Smart decisions on where you park, what you say and how you operate will help prevent theft.
David P. Gaibis Sr. thought he had done the right things to protect his load. The owner-operator parked under a flood light at the truck stop in Weatherford, Texas, and locked his truck before heading into the restaurant. When he returned, his tractor and flatbed with 44,000 pounds of copper blocks were gone. The truck stop’s security guard called local police.
Gaibis lost not only his 2000 Western Star and 2006 48-foot flatbed, but his tarps, straps, chains, wallet with $200, CB radio, GPS unit and cell phone. Without his ID, his wife had to wire him money to ride the bus home to New Castle, Pa.
“I feel violated,” says Gaibis, 72, who’s leased to Packer Transport. “I’m bitter and upset. I’m always looking around now.”
The Oct. 24, 2009, theft was the first in Gaibis’ 51 years as a trucker. On Nov. 30, his tractor was recovered in Louisiana. The trailer and copper haven’t been recovered.
As Gaibis learned, owner-operators need to stay alert, be aware of their surroundings and practice a few tricks of the trade to keep thieves at bay. Here are a few pointers to reduce the odds of becoming a cargo theft victim.
Be careful where you park
At a truck stop, seek out spaces in front rows, close to fuel islands and the restaurant, and directly under lights. “If you’re in the back row, no one is watching the back of your trailer,” says Dale French, a driver instructor at Schneider National.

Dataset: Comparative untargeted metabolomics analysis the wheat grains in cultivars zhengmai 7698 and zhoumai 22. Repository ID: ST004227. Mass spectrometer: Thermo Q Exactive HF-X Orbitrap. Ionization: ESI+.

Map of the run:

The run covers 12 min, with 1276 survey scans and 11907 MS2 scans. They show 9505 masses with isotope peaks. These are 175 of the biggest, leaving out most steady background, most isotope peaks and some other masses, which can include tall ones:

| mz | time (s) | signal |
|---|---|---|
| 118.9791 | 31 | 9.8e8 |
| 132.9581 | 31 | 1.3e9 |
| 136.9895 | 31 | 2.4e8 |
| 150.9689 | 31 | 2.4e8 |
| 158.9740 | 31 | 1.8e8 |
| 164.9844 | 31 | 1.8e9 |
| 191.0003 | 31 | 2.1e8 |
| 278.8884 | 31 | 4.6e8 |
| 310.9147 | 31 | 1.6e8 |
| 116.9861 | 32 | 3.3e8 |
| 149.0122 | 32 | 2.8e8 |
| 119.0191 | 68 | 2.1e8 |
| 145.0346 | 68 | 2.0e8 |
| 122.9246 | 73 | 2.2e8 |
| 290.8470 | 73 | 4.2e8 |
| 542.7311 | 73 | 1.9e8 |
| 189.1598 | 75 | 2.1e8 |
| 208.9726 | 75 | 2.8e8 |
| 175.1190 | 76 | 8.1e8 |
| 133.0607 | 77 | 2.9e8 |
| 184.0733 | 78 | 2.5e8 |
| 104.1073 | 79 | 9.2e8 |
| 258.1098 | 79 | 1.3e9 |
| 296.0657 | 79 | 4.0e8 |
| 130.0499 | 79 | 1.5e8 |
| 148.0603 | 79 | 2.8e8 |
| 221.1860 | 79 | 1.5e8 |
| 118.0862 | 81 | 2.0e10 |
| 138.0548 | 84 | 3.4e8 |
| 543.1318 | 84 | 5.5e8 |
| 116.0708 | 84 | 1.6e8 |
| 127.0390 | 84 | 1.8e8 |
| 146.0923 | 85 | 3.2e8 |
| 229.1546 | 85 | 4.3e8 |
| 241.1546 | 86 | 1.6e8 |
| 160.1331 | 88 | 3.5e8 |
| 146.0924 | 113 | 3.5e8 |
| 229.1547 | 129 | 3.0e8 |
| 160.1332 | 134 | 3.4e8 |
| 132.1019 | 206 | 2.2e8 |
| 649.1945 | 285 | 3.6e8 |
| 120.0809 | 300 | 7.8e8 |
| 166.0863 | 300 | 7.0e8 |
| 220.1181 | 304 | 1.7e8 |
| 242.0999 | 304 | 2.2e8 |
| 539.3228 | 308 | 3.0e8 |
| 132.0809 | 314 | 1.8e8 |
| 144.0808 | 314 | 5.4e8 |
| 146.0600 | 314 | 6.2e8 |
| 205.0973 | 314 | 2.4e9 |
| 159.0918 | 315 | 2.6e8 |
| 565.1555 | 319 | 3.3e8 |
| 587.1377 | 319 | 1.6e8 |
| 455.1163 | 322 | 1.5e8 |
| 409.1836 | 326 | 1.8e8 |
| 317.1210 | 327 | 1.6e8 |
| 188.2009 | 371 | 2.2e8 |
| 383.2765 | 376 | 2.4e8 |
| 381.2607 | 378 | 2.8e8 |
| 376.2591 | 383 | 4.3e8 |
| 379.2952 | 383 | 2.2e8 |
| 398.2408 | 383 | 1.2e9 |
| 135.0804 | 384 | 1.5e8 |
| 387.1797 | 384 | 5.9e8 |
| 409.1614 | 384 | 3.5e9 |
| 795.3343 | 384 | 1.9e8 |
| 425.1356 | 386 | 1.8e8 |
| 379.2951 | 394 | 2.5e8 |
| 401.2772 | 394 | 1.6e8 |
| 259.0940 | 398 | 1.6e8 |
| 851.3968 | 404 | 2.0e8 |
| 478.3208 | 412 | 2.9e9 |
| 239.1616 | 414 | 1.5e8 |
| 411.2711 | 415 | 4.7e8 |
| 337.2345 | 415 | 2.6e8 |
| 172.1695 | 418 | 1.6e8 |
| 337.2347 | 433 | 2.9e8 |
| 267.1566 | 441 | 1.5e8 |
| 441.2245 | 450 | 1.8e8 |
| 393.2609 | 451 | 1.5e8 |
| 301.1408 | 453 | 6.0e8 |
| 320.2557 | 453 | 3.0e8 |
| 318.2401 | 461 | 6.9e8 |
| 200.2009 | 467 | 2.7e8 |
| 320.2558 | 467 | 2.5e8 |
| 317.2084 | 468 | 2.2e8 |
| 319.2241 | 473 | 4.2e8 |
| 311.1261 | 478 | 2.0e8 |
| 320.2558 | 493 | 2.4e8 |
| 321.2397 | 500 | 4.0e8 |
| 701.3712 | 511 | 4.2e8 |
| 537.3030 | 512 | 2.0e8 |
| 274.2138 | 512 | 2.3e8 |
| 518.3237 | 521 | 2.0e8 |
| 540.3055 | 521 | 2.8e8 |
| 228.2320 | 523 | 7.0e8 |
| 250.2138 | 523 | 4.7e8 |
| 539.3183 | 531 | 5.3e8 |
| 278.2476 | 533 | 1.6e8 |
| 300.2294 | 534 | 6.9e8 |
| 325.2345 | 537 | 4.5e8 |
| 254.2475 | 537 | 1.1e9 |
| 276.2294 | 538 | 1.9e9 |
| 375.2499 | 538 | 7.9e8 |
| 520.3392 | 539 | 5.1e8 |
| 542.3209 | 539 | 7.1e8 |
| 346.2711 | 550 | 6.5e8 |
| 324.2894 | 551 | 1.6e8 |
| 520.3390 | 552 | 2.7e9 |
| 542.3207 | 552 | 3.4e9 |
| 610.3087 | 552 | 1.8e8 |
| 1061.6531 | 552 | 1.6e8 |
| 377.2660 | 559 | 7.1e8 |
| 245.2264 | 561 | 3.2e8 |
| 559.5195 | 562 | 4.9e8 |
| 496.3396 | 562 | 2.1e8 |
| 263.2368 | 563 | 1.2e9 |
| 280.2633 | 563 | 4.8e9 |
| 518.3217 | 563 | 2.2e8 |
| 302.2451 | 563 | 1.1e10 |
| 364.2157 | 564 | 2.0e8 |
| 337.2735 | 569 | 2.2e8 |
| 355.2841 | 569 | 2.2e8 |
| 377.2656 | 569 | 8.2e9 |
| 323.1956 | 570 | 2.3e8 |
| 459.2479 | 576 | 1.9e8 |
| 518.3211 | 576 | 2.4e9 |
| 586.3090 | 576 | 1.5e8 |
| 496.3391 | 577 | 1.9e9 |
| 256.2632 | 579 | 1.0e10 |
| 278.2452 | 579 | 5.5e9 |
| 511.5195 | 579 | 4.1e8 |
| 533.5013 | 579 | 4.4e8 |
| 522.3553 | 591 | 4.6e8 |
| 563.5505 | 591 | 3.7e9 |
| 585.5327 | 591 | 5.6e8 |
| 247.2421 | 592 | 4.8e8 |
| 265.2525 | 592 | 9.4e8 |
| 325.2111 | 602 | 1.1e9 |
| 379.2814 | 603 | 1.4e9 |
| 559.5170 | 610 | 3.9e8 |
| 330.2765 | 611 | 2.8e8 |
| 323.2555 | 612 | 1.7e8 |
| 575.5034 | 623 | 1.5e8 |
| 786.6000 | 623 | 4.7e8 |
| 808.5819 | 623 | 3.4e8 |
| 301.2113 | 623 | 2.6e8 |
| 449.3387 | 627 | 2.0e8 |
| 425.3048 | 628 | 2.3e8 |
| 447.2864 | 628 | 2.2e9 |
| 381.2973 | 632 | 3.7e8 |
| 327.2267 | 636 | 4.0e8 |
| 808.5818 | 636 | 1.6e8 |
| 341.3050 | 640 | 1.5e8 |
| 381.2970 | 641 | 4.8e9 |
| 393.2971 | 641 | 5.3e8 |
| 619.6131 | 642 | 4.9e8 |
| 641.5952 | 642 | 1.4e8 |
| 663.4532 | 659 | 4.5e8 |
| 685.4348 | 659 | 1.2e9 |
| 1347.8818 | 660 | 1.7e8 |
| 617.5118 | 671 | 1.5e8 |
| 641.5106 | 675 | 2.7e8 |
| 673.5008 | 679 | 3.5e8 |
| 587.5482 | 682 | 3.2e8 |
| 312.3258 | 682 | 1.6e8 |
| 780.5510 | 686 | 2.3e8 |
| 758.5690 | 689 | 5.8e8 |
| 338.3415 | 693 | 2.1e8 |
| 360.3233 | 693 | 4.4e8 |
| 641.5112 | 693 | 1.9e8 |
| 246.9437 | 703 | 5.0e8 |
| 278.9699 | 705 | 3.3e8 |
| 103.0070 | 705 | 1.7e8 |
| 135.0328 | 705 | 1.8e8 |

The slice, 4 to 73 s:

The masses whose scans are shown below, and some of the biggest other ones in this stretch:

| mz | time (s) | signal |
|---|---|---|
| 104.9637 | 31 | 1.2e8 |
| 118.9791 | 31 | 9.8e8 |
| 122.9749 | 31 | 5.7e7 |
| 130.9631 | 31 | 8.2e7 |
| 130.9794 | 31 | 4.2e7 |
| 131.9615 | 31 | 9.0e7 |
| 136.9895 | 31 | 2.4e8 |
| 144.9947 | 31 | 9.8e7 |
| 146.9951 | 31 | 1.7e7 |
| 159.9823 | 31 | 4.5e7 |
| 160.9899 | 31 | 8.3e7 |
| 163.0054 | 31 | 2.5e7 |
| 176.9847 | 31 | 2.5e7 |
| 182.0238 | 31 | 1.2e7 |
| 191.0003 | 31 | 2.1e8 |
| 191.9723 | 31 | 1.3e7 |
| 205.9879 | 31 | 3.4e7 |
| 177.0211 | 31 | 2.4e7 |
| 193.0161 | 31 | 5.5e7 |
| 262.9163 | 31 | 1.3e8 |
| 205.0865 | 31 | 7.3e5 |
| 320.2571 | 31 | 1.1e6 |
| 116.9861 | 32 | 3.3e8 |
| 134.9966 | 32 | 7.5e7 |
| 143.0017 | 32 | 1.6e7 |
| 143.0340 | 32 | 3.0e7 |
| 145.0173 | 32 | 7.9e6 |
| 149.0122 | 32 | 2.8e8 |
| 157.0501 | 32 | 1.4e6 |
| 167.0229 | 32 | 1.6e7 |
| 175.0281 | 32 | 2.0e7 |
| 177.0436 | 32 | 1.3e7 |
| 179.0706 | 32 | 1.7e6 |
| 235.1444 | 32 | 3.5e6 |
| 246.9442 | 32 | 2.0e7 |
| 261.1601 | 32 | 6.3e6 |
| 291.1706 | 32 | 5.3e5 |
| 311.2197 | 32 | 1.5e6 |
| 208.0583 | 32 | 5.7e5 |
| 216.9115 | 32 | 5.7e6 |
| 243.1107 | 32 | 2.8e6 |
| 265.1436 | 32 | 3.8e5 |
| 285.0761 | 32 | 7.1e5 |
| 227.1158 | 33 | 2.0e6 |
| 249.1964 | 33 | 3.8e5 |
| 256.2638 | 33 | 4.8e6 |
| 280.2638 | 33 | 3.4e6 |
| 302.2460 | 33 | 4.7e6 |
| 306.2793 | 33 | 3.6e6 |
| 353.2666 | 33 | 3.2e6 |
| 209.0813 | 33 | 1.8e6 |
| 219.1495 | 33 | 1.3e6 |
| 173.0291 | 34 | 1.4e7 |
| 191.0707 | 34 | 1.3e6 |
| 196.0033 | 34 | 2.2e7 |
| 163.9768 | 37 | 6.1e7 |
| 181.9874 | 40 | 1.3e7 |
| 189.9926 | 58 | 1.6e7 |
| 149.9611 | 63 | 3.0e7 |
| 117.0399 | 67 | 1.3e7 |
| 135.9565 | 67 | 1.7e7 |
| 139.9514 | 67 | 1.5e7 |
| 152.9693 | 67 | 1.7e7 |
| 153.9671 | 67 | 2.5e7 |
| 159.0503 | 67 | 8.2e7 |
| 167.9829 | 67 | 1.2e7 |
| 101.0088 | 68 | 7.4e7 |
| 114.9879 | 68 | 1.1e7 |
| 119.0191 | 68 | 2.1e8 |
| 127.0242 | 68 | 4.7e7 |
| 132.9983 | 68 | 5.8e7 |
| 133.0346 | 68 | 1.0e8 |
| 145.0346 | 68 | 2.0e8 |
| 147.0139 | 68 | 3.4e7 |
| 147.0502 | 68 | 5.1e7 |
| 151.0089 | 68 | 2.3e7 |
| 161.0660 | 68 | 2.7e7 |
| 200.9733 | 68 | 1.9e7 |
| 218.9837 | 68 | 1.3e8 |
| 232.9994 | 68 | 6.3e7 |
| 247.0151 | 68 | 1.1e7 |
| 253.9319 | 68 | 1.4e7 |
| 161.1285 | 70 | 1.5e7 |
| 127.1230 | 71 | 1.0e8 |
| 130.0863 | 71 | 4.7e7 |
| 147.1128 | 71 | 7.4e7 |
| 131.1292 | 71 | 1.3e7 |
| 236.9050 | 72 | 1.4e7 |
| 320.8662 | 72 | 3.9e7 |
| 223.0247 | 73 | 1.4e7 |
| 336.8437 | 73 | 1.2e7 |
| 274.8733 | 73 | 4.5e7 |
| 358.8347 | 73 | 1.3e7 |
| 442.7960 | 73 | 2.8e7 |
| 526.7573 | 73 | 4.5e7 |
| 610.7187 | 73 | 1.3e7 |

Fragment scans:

Avoid truck stops that are in remote areas or don’t appear to be busy – you want many sets of eyes watching out for you and your cargo. Frequent truck stops where you can back up your trailer against another trailer, says Rusty Wade, an owner-operator leased to M&M American. “Maybe you can back up against the back door of a moving van and tell the driver to wake you up when they’re leaving,” he says.
Use of a security patrol at a truck stop is by no means a guarantee of safety. “To me it’s a red flag,” says Bob Caffee, who with his wife Linda is leased to FedEx Custom Critical.
Wade says parking at casinos, whose security departments often will train a camera at the back of your trailer while you rest, can be a smart move. Other potential parking places are against buildings where you can back up your trailer for protection. “It might be an industrial park where you’ve been before,” he says. “When the workers come to work in the morning, the most that will happen is they’ll tell you to move.”
Dick McCorkle, who’s leased to Perkins Specialized Transportation, often hauls trade show equipment to convention centers and store fixtures to retail malls. He suggests calling the receiver where you’re delivering to see if parking is permitted. “They’ll usually say if they advise against it, or if they have security,” he says.
Avoid long-term parking at rest areas and highway shoulders and ramps. Also, taking your load home is a no-no because of the lack of security, says Walt Fountain, Schneider’s director of enterprise security.